Last week, we examined competitive advantage, its key components and what it means to your business. We concluded that many companies strive to attain a competitive advantage, as it is like the icing on a cake to a business. To a large extent, many businesses may claim to have achieved competitive advantage, however, the question is: ‘how sustainable is it’?
The term sustainable refers to the ability of a business to meet social, customer and economic needs for a long-term. Analysing sustainability in terms of competitive advantage refers to the period a business is able to meet its obligations to its customers while attaining superior performance. This is easier said than done, as research found that the average period a business can enjoy sustainable completive advantage is about five years, within which competitors will be trying to replicate and surpass that business advantage.
At any given point in time, there will always be more than one supplier of a particular product or service. This is as a result of competition. What differentiates each supplier is the ability to create value that customers desire in the foreseeable future while utilising minimal costs. Therefore, we can deduce two key areas for businesses to achieve competitive advantage: differentiation and cost. We will examine these key areas in-depth in subsequent blogs.
While attaining sustainable competitive advantage might seem difficult, we have identified some factors that may ease the process in the long run assuming the company has indeed discovered its competitive advantage.
Knowing your customers - This is the starting point for developing a sustainable competitive advantage. Customers will always be available, but the trick is do you have what it takes to attract them consistently? Studying customers’ behaviours, such as buying patterns, usage of a product, value attached to a product and establishing an emotional connection, can offer insights on the type of innovative product or service to offer that will satisfy and solve customers’ needs.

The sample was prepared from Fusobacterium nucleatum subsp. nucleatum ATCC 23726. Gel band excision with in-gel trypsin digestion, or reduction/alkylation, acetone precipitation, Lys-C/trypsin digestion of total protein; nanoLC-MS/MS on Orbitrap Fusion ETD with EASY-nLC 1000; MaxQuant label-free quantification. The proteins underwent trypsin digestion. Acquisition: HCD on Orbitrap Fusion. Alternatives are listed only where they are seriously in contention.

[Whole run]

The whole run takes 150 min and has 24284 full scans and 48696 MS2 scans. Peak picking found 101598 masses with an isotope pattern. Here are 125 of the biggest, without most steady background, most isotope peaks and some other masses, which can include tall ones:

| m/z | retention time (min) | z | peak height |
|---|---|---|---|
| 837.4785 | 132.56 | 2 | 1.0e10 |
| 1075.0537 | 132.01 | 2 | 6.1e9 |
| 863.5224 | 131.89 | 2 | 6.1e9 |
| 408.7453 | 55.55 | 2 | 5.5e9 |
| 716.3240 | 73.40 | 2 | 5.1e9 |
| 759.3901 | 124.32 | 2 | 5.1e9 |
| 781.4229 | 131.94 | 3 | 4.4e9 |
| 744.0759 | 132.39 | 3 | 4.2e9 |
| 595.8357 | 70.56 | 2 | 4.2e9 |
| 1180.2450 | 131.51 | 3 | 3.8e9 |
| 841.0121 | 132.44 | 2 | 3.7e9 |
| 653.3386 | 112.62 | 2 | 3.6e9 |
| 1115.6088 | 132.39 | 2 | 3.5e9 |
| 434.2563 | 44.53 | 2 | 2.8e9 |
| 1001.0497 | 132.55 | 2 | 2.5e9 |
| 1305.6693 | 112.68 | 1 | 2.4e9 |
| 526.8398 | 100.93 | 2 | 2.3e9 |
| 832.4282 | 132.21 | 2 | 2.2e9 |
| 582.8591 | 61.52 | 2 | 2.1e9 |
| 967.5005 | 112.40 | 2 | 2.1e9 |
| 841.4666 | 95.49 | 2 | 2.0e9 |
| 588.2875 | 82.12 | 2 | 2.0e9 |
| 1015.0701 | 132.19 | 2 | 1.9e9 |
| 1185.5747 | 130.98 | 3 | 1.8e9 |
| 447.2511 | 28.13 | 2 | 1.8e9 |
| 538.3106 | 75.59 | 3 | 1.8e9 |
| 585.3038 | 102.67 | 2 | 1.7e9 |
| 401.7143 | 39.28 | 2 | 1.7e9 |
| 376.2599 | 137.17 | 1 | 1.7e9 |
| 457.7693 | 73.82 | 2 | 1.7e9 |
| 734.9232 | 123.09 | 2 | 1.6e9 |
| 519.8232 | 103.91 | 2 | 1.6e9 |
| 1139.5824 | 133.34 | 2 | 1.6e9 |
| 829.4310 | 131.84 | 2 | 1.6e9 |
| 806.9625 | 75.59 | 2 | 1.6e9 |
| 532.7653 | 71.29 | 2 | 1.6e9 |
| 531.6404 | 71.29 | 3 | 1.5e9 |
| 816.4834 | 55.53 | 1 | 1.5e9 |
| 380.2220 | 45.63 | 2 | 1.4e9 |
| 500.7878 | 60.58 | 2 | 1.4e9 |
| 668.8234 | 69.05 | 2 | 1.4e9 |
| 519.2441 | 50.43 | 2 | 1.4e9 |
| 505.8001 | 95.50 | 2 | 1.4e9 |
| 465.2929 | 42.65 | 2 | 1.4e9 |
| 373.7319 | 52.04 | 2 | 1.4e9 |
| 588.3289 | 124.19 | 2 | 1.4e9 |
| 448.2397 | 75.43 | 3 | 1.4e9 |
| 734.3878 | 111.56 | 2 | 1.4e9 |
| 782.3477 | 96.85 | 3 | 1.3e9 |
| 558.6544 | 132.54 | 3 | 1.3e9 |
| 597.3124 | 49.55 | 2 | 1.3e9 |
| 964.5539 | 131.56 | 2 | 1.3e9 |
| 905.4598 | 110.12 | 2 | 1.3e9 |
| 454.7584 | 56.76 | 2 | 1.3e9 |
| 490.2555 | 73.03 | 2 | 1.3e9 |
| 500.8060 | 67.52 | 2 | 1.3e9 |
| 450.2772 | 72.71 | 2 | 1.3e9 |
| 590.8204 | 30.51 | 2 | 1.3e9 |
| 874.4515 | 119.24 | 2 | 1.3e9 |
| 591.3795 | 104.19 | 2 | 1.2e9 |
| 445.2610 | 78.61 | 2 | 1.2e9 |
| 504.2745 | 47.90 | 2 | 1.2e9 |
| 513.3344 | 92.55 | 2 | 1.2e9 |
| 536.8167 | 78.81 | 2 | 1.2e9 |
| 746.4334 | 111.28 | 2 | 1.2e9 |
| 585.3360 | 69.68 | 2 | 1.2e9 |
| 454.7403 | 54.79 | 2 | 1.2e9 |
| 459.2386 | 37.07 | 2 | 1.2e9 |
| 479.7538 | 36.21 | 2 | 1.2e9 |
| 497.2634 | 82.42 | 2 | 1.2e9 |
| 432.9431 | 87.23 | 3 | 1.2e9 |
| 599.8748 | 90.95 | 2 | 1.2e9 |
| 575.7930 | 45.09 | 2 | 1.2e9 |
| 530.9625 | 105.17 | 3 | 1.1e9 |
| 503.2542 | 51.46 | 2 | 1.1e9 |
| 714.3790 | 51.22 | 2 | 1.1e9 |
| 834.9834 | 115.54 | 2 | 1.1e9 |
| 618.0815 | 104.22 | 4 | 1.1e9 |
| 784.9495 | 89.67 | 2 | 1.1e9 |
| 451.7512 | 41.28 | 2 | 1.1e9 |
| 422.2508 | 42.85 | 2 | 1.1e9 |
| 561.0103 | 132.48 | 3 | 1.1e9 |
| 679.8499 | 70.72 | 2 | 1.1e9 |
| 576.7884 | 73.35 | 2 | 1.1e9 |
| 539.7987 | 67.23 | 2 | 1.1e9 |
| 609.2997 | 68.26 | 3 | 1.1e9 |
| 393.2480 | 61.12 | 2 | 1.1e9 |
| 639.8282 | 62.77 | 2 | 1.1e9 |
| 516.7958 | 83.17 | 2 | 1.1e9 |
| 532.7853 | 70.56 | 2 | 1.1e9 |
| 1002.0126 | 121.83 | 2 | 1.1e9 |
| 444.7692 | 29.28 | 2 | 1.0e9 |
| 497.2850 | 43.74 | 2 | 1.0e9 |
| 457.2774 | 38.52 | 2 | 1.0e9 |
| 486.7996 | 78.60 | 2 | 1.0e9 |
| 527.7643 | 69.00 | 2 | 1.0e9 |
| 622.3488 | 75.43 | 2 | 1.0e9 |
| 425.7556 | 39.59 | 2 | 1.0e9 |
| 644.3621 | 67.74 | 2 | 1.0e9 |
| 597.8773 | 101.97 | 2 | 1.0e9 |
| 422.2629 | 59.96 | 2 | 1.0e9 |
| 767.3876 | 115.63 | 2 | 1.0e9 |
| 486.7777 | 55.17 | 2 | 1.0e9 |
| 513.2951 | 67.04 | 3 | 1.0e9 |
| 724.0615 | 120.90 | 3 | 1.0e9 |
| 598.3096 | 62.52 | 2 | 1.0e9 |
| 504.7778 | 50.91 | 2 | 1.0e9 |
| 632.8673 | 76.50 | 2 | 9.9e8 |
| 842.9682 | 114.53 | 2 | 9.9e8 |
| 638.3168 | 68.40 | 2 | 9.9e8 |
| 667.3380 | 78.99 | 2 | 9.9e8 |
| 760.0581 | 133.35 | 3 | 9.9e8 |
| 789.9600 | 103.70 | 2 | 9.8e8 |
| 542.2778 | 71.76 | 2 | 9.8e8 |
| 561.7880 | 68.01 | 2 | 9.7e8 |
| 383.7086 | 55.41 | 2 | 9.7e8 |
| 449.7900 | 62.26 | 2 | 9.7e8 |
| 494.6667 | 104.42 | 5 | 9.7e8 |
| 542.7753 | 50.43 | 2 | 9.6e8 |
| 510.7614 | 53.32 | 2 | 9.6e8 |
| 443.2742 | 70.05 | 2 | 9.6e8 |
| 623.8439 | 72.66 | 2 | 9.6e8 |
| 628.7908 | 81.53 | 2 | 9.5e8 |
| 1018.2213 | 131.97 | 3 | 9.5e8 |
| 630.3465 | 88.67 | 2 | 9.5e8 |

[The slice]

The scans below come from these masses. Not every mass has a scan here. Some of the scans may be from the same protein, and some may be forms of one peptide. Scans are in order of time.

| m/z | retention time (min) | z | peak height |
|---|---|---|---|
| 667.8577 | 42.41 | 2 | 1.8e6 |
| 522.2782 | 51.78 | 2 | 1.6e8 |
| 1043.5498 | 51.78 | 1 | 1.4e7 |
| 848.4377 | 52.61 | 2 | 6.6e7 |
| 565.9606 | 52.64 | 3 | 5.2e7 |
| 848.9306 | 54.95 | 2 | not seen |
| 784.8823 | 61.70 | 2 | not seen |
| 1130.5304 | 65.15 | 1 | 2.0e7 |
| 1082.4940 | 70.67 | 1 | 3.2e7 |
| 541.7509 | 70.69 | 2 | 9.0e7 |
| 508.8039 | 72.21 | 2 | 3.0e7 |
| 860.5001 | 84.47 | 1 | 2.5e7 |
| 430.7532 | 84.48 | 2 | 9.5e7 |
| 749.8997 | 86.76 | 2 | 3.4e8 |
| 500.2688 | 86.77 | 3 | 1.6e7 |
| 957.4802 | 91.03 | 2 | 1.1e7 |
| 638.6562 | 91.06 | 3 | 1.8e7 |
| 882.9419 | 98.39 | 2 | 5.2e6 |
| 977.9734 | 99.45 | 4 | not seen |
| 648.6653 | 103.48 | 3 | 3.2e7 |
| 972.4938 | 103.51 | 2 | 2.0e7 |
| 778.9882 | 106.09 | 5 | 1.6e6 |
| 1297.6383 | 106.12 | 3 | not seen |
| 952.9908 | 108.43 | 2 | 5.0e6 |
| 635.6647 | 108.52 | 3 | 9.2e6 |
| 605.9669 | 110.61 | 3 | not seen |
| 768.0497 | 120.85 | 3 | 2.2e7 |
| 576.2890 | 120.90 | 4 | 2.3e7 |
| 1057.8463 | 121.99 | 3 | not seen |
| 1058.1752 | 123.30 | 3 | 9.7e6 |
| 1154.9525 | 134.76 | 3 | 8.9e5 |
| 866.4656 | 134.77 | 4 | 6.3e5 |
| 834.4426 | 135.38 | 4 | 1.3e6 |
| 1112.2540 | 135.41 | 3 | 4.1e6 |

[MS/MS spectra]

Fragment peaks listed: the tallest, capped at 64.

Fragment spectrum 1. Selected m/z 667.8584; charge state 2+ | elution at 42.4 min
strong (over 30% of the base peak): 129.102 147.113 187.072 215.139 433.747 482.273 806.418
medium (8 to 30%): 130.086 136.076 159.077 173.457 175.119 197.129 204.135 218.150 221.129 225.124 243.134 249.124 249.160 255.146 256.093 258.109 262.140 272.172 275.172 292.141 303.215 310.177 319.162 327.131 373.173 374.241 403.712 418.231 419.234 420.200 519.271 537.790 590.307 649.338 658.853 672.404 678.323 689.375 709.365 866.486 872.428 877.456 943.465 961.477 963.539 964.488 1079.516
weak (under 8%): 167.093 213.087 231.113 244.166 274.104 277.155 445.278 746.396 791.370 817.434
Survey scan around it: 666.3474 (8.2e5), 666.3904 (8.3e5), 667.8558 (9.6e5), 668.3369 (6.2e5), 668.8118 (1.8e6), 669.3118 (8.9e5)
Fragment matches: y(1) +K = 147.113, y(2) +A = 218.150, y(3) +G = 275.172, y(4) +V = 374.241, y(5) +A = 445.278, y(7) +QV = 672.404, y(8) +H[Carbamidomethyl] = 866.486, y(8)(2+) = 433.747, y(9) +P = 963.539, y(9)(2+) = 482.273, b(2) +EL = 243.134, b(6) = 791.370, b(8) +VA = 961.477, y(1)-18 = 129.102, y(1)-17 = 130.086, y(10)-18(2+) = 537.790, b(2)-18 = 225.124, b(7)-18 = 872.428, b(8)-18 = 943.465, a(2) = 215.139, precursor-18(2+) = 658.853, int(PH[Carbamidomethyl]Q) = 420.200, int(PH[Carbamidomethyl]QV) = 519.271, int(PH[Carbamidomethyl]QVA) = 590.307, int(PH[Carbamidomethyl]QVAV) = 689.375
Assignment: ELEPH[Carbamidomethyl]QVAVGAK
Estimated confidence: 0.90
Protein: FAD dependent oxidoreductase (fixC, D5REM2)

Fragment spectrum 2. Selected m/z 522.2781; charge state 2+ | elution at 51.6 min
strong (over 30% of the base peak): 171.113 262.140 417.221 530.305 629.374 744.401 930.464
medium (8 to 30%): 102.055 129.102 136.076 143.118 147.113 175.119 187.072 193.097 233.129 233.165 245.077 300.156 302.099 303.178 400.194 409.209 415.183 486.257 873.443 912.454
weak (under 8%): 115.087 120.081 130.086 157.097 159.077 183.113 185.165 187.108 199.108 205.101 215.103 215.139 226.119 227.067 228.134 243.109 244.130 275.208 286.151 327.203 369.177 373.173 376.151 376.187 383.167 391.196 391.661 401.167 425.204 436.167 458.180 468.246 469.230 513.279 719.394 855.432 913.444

Maintaining brand consistency - Consistency goes hand in hand with sustainability. Therefore, as a business, being consistent entails striving to provide more value to customers, being innovative to accommodate their changing needs, improving processes, strategies and communication.
Flexibility - While being consistent, a business must also be open to changes (both internal and external) that may affect its sustainability. For instance, when it comes to trends, a business would have to identify trends that will boost its advantage.
Understanding the market - Finally, to achieve sustainable competitive advantage, a business has to study and understand its competitors coupled with the knowledge from customer insights to position itself as a provider of differentiated product/service which cannot easily be replicated or substituted within a short period of time.
Here are some mistakes to avoid when trying to achieve sustainable competitive advantage:
Competing based on price - In the long run, a business may be unable to sustain the lowest price, except if it combines several strategies to supplement its decision to sell at that lowest price.
Rigid specialisation - Some businesses believe sticking to one particular product or scope of services will give them a competitive advantage, but many businesses with this school of thought have been left behind due to their inability to innovate or try other things.
Making promises they cannot possibly deliver to their customers.
Depending solely on promotions.
In summary, careful consideration must be given to ensure the sustainability strategy of any competitive advantage, and thus avoid a waste of resources and effort into crafting it in the first instance.
If you are not sure whether your competitive advantage can stand the test of time, please email us at: firstname.lastname@example.org for a free consultation.